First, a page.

This year’s state exam results in Estonian, Estonian as a second language, and mathematics have been stable compared to last year.
According to AS Innove, the Estonian fund for the administration of European Union support for educational programs, interest in different language exams was higher this year. The number of students who achieve at least B1 level in any foreign language exam has steadily increased.
The average score in Estonian language exams was 62.9 points. The exam was taken by 6,549 students this year, as Innove confirmed to ERR.
2,216 students took the Estonian as a second language exam. The average score was 60.1 points, also in line with the results of previous years.
Anyone who passes the exam with 60 percent or more receives a B2 level certificate. This year 1,192 students or 53.7 percent of all who took the exams achieved this goal.
Two mathematics exams are available, one with a narrower and one with a broader scope. 3,540 students chose the former, 4,160 the latter. That the broad exam is more popular is in line with participation data of the last few years.
The narrow-scope exam had an average score of 38.4 points, the broad-scope exam 51.8 points.
Foreign languages tested this year include English, French, German, and Russian. In the case of the latter three languages, students took the according international exam. Compared to 2016, the number of students taking the French and Russian exams increased. Scores were relatively even across all four languages.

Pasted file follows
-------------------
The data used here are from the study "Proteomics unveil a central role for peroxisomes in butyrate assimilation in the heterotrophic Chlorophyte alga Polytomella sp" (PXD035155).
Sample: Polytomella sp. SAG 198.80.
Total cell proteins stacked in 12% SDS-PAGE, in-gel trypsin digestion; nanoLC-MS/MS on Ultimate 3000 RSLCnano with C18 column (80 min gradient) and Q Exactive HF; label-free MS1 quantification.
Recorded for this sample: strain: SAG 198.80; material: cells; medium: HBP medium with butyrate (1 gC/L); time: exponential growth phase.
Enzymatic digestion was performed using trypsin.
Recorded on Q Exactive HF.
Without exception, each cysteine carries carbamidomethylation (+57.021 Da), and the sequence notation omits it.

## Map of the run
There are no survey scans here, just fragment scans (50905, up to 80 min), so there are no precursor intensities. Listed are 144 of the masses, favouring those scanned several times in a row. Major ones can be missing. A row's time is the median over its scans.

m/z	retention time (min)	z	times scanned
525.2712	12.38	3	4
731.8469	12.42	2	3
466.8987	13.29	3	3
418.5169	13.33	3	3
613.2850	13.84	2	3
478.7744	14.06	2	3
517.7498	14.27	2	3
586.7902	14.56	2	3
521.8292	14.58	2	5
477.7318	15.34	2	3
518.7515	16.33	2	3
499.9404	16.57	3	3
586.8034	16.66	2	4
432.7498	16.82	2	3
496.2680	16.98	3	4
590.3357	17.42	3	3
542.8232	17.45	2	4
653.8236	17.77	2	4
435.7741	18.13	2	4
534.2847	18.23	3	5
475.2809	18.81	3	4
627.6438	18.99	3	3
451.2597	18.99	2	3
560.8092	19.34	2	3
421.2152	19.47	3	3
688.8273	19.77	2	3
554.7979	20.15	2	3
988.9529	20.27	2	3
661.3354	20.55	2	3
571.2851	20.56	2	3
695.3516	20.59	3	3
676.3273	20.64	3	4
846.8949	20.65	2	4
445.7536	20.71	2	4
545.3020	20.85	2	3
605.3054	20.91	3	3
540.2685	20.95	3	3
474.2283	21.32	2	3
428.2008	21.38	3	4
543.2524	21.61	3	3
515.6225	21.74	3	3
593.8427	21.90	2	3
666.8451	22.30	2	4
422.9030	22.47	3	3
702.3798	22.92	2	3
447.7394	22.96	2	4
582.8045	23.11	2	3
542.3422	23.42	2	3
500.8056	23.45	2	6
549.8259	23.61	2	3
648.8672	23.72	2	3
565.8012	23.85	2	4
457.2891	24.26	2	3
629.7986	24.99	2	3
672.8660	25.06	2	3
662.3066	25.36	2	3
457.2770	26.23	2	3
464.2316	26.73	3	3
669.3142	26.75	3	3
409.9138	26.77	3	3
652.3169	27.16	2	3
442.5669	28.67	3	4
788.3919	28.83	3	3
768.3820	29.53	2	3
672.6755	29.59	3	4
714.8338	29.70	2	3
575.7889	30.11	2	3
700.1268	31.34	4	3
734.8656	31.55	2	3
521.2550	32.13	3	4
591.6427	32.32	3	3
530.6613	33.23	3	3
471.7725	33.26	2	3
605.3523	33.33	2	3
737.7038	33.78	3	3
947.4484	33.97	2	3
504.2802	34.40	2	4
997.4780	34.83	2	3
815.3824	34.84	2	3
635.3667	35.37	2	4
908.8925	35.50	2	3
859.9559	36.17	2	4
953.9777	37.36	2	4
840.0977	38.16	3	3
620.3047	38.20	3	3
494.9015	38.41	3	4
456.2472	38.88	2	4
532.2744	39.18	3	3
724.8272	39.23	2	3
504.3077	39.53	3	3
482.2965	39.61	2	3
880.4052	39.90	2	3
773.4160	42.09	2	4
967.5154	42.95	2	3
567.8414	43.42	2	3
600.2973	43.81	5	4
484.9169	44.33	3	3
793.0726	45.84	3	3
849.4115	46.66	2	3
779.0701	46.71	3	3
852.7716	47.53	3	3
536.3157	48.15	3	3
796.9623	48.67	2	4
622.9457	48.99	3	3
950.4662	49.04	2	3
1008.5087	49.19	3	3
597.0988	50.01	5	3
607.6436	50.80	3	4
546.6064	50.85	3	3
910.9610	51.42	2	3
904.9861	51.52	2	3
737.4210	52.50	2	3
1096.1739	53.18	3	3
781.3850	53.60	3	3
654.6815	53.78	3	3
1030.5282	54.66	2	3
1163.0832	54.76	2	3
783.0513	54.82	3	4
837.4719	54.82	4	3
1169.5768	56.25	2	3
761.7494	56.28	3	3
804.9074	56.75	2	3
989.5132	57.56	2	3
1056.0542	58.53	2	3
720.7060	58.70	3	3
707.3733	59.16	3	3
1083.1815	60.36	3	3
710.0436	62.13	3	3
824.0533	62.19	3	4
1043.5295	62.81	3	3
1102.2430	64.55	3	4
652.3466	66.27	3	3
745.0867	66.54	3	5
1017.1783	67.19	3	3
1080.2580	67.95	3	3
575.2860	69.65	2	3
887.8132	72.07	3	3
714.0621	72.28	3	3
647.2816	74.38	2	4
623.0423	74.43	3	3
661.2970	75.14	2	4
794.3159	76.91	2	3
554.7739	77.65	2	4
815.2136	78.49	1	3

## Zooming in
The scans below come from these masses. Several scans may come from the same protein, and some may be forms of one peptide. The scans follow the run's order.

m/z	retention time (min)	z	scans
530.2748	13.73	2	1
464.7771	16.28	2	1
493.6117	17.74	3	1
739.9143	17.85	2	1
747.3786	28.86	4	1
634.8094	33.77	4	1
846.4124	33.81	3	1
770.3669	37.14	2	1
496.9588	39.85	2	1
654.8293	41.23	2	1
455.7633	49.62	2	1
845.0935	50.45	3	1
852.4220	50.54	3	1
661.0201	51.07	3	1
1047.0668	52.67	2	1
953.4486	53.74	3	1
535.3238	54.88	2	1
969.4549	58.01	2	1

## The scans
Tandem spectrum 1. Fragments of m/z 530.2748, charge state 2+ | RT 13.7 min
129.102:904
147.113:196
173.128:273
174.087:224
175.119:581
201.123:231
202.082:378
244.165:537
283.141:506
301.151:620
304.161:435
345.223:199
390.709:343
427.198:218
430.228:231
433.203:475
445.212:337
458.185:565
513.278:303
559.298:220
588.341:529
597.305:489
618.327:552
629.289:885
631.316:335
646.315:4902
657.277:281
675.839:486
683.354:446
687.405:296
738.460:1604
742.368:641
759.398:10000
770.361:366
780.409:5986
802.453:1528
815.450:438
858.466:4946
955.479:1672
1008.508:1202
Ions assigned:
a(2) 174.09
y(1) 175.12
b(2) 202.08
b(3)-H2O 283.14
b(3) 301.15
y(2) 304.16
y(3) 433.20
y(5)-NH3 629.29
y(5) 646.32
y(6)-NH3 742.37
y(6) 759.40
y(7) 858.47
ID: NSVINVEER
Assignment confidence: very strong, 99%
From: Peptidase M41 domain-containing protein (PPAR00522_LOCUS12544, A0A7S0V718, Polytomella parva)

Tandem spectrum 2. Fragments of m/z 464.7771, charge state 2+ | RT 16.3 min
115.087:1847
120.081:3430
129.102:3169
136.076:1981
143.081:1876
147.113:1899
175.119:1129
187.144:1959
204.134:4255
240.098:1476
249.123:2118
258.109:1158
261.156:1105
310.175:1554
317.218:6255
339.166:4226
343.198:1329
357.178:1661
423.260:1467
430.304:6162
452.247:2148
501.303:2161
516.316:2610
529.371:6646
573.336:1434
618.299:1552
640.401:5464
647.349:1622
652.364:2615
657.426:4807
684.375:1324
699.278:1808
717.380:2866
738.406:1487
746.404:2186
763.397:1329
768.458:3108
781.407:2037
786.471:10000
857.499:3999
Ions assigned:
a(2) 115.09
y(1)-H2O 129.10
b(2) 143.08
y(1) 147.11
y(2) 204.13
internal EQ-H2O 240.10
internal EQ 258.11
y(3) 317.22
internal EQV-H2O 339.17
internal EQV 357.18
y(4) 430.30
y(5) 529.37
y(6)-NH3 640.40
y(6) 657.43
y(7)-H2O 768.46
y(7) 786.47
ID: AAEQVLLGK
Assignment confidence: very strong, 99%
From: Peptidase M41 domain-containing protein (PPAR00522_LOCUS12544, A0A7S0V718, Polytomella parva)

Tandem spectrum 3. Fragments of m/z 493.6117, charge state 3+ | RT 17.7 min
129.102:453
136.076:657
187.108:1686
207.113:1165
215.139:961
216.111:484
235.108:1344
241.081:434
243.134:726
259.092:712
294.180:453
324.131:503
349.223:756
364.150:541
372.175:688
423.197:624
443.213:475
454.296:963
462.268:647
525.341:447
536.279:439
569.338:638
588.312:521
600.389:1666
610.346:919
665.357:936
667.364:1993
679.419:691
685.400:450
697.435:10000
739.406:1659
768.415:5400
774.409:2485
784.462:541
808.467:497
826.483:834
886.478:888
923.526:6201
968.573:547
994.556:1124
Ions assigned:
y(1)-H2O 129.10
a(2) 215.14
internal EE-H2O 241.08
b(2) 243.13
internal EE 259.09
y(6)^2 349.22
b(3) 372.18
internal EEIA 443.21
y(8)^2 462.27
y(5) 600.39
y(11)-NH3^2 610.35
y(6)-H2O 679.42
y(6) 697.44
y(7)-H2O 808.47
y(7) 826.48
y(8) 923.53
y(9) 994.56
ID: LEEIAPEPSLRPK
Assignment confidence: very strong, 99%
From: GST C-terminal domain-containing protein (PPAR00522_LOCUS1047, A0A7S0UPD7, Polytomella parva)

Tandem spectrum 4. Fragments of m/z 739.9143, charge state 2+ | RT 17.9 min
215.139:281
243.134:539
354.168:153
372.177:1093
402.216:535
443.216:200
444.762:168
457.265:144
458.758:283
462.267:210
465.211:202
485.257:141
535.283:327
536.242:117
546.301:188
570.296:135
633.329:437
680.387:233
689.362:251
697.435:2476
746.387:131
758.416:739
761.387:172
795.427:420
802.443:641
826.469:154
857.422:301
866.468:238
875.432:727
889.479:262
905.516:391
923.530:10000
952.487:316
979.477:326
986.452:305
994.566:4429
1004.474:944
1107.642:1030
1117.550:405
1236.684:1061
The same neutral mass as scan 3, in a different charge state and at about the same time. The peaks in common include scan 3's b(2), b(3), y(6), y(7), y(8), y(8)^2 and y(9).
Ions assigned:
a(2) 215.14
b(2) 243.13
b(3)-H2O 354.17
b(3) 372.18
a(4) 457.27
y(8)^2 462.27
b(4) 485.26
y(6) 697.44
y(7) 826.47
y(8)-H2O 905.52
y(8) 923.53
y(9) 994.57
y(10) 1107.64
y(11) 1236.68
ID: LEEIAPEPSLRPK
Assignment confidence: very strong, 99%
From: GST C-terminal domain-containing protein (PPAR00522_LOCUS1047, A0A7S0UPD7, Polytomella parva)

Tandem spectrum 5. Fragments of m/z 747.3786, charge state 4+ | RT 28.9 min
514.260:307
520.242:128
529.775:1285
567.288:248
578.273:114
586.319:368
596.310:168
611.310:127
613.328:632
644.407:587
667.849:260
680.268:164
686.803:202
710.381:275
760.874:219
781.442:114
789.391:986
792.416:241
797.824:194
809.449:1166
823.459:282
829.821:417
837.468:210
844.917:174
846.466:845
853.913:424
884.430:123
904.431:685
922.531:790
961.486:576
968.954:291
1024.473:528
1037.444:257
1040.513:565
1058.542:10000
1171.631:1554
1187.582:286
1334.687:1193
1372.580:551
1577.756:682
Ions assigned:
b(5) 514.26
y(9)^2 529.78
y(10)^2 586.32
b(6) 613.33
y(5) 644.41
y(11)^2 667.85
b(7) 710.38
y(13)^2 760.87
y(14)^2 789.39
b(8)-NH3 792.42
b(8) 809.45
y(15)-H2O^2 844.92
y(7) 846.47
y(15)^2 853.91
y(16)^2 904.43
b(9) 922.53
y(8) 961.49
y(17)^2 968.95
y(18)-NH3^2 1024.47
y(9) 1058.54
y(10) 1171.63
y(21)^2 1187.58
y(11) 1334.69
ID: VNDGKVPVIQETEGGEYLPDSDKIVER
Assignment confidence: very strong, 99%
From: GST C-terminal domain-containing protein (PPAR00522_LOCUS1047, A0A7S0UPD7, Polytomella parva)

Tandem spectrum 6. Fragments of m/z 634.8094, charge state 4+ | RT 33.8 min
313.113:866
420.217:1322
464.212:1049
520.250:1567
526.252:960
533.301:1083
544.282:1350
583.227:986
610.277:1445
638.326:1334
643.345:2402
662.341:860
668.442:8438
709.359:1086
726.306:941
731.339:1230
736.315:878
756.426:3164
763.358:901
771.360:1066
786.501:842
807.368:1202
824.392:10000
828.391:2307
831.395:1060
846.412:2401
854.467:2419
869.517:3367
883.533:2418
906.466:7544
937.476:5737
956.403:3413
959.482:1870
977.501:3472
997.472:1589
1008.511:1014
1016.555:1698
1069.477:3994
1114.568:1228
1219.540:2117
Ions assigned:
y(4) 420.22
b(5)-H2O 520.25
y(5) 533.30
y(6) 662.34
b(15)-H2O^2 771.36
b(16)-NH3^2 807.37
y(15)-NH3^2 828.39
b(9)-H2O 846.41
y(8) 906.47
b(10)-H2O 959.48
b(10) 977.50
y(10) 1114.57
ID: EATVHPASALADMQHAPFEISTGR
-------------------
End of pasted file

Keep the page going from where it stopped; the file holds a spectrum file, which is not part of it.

While the share of students passing the B2 level threshold in English and Russian increased, fewer achieved this result in German and French. Compared to the previous year, the number of international certificates for English (ranging from B1 to C2 level) increased significantly.
This spring the state exams took place for the 21st time since Estonia’s regaining independence. This year marked the fourth exams following the new rules, which dictate that all students have to pass one of the two Estonian language exams as well as a foreign language and mathematics. All in all, some 9,400 students took the exams this year.
An overview of complete scores and a summary statistic about different schools will be published in autumn.
SA Innove was funded by the Estonian state in 2003 and has since directed efforts funded by the EU to develop general as well as trade education in Estonia. Innove offers a counselling and career advice network as well as access to EU funding. The fund belongs to the competency area of the Ministry of Education and Research.
Editor: Dario Cavegn